Archive for the ‘Classes’ Category
Saturday, March 23rd, 2013
Therese Brady Donohue, Director of Picture Book Theater and founder of The Amherst Ballet is leading an exciting workshop called Paint, Shape, Create! for ages 9 through adult here in the Studio on April 20th from 1-4.
Inspired by works in our last exhibition Beyond Books: The Independent Art of Eric Carle, participants in this upcoming workshop will channel Eric Carle and their own inner artists as they paint on aluminum foil and then experiment with shaping it in strips and composing the strips on a painted canvas.
Therese, well known for costume and mask design and construction as founder of Amherst Ballet, told me “For eight years I have worked with reproducing Eric Carle’s picture book images, adapting them into puppets and costumes. I am always interested in taking a technique and creatively using it in different ways. When I saw what Eric had done as an independent artist taking his signature textures and applying them to foil and creating dimension, it spoke to me as a fun technique to introduce to artists of all ages. It is not complicated and does not require in-depth talent to experiment with this technique. This is also a good technique for educators to use in the classroom up through high school.”
With that in mind, Therese and I thought that this creative process would be a great opportunity for an intergenerational class experience in which young artists, parents, grandparents, artists, and educators could work side by side and learn from each other.
The Carle has offered parent/child and family programs before, but with this workshop the elementary-aged artists can participate with or without their parent present. By age 9 some young artists are clear in their creative passions and are ready for an opportunity like this.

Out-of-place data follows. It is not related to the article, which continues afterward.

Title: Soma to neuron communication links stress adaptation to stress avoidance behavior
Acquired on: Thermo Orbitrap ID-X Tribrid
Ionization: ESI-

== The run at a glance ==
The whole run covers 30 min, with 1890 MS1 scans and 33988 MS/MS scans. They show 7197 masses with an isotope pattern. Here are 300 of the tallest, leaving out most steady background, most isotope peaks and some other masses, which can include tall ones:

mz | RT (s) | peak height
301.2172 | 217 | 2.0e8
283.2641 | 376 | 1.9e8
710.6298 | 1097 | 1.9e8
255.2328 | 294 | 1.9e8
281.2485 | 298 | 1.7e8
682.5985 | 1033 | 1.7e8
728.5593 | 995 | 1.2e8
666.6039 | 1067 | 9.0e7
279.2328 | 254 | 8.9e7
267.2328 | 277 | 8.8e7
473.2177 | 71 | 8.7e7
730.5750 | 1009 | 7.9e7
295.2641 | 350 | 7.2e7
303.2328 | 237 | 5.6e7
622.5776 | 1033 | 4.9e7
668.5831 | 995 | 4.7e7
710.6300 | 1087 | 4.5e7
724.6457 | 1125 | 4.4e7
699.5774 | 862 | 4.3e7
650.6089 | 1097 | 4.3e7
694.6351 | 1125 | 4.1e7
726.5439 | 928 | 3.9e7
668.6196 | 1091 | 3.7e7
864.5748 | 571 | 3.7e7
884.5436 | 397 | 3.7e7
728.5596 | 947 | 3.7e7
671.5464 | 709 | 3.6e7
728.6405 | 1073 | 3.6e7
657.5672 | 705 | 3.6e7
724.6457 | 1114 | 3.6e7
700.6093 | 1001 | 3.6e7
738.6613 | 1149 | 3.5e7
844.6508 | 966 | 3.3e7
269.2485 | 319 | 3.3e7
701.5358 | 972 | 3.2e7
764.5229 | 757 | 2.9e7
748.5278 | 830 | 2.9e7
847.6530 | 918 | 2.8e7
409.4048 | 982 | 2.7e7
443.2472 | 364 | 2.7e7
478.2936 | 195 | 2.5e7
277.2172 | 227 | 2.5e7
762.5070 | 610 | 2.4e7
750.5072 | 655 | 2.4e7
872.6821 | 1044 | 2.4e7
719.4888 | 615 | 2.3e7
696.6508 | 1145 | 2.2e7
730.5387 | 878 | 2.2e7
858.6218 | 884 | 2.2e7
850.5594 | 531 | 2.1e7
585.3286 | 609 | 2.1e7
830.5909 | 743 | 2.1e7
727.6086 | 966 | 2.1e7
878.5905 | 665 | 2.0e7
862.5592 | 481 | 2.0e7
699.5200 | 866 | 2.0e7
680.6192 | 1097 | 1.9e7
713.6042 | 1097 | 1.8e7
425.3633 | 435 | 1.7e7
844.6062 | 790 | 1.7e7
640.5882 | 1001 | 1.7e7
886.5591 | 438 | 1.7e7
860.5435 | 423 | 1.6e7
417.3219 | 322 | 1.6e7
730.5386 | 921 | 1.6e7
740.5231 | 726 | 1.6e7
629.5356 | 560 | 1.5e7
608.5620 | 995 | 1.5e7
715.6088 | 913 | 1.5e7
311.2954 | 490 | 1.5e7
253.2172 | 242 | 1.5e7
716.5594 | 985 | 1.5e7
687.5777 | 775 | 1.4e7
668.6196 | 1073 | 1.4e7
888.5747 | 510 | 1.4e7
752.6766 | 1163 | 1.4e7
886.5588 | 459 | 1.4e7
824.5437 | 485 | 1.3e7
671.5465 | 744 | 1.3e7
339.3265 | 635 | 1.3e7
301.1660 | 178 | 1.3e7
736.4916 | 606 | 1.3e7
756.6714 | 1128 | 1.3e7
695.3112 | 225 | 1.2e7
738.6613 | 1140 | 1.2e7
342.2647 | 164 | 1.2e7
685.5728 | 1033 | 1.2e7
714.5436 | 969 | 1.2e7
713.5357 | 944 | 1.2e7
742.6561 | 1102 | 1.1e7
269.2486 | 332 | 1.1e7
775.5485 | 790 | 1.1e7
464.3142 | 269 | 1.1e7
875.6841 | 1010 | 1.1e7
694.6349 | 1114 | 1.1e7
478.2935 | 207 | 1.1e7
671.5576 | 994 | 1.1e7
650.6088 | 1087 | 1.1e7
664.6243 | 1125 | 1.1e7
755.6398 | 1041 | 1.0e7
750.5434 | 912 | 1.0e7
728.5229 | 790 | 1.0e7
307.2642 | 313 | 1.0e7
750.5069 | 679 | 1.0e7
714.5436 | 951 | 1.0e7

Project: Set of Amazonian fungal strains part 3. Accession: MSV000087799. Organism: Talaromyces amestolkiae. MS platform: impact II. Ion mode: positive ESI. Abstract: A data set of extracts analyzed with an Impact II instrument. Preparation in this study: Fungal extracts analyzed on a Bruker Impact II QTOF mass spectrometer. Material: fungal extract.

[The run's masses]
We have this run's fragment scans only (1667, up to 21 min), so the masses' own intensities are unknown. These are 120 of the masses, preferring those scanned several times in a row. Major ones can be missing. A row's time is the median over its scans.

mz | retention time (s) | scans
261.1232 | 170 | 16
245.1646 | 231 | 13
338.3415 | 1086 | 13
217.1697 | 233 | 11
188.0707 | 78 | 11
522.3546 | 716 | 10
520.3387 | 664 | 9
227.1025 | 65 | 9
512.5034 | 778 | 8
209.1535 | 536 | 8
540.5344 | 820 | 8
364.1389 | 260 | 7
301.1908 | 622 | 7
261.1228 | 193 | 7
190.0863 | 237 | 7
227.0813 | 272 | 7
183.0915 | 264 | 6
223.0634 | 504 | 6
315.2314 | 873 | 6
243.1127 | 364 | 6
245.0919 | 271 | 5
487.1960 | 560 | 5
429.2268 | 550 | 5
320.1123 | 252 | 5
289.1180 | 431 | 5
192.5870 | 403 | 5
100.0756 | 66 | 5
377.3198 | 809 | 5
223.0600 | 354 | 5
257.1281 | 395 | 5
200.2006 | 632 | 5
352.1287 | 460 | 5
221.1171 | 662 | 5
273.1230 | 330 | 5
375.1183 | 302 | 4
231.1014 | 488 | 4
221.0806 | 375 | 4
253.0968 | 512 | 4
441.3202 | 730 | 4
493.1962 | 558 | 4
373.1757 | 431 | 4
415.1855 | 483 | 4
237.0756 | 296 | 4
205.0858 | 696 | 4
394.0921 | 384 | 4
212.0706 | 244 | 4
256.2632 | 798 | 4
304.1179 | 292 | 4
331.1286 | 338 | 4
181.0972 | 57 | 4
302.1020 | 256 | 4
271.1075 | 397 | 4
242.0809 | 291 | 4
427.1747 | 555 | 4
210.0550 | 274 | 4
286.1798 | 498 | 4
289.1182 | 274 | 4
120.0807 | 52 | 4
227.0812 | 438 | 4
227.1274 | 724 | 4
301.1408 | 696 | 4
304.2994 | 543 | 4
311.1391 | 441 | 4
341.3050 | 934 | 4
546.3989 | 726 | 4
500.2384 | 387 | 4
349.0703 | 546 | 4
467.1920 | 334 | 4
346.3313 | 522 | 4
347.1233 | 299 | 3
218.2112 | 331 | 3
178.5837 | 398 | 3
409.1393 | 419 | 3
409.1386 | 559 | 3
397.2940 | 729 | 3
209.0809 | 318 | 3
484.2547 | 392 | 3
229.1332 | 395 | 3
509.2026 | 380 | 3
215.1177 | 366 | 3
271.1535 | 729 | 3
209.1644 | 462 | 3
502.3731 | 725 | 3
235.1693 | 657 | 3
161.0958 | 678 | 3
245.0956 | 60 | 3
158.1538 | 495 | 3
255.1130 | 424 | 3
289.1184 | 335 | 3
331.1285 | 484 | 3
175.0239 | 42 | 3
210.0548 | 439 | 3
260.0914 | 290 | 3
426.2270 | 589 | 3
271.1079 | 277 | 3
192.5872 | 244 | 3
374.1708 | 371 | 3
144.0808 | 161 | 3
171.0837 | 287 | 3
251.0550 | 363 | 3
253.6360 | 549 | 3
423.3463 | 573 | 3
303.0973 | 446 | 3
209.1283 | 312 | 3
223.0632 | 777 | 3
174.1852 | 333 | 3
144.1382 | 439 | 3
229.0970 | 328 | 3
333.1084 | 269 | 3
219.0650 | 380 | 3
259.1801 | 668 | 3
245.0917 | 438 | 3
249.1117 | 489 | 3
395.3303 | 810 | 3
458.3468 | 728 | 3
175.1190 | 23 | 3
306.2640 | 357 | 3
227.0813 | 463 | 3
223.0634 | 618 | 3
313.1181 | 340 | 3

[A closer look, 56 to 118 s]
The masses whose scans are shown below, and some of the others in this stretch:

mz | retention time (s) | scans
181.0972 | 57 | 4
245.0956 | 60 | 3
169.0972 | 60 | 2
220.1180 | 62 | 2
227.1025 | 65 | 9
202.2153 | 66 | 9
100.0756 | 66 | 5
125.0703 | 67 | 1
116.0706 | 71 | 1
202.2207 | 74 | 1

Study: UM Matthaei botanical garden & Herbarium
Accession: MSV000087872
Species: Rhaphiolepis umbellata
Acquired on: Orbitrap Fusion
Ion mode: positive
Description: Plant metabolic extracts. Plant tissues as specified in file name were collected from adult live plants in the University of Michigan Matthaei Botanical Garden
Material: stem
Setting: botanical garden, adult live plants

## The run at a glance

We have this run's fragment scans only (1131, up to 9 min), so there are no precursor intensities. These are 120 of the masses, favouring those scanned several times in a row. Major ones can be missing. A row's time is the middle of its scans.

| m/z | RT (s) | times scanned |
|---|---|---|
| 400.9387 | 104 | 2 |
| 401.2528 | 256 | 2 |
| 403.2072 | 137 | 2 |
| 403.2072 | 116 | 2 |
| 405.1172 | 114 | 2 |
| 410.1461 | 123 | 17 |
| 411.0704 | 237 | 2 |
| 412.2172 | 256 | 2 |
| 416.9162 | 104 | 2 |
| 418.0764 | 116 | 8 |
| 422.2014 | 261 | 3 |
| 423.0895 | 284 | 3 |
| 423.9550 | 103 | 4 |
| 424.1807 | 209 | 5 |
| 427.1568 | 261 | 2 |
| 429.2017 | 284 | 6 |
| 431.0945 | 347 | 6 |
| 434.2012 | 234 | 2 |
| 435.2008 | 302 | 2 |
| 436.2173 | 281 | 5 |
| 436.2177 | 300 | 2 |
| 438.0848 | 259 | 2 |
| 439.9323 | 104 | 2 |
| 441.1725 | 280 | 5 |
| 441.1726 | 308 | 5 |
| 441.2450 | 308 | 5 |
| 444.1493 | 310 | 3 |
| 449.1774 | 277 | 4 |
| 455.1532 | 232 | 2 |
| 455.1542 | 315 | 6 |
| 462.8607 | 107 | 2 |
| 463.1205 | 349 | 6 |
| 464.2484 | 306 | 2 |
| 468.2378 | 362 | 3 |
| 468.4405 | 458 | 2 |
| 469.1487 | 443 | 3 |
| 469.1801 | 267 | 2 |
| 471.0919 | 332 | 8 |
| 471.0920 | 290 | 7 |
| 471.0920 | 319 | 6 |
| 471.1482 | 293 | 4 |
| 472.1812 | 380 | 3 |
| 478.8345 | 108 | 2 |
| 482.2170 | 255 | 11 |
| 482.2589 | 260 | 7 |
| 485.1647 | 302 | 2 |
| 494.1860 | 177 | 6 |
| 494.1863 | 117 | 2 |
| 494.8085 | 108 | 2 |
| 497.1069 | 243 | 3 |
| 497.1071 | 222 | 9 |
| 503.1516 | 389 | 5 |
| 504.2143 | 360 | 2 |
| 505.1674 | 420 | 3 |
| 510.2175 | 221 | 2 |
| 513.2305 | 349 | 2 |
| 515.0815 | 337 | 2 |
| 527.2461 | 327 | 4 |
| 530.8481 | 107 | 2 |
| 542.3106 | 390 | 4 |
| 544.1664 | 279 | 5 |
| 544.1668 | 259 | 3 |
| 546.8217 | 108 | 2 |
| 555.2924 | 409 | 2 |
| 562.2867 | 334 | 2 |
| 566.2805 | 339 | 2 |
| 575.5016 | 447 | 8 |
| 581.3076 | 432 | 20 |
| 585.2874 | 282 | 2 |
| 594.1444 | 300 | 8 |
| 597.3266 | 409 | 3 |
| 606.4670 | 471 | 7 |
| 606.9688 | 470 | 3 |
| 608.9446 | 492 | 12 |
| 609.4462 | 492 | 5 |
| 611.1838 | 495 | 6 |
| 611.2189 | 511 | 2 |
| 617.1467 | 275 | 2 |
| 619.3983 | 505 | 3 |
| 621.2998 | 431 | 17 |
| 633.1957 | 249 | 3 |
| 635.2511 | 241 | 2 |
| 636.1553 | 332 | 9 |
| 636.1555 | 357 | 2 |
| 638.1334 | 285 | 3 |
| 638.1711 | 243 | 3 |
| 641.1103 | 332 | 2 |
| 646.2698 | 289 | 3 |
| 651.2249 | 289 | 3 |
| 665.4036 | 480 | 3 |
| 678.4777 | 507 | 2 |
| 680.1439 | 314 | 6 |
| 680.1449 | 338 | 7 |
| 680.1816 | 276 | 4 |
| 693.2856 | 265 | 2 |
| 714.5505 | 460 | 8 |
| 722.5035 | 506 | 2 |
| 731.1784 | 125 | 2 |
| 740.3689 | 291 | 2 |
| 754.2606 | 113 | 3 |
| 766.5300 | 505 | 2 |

Therese and I are both excited about the creative expression and layered learning that will happen this workshop. If you or someone you know in our area might be interested in this workshop learn about how to register (carlemuseum.org/register ) today! We’ll need to have at least 5 participants registered by April 12, and space is limited, so don’t wait!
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Don’t forget to enter The Carle’s Call for Caterpillars Contest for the chance to win an original doodle by Eric Carle! Visit www.carlemusuem.org/call_for_caterpillars for contest details.
Wednesday, October 10th, 2012
I’m pinning up a storm over on The Carle’s Pinterest boards getting ready for my nature workshop this Sunday. My favorite board to pin to, Bridging Art and Nature, is a growing archive of inspiring ways to experiment with, appreciate and observe nature together at home or with students in an artistic way.
One of the popular ideas I see floating around Pinterest right now is using fall foliage to create little leafy critters. Here are a couple of my favorite, most inspiring versions:
kokokoKIDS: Fall Leaves Craft Ideas
Leaf Critters via Little Emma English Home Blog
Leaf Alphabet via Martha Stewart.com via Apartment Therapy
At the end of the summer this year we did our own version of this activity with leaves and flowers collected from The Carle’s grounds and a nearby farm. We pressed them for a few days between sheets of tracing paper and corrugated cardboard under the weight of heavy books.
Students selected which leaves and flowers they wanted from the trays and used Aleene’s Tacky Glue to attach them to pieces of white mat board.
When the covers were completely dry, we made enough photocopies of each child’s image so everyone would get to take home a book full of everyone’s critters. The next day we helped the students bind their books with the Stick-and-Rubber Band binding method. We used a 2-hole punch, sticks collected and trimmed, and rubber bands to bind the books.
If you don’t have the time to press leaves ahead of time, we’ve also created natural book covers with non-pressed leaves and flowers, and the outcomes were just as beautiful.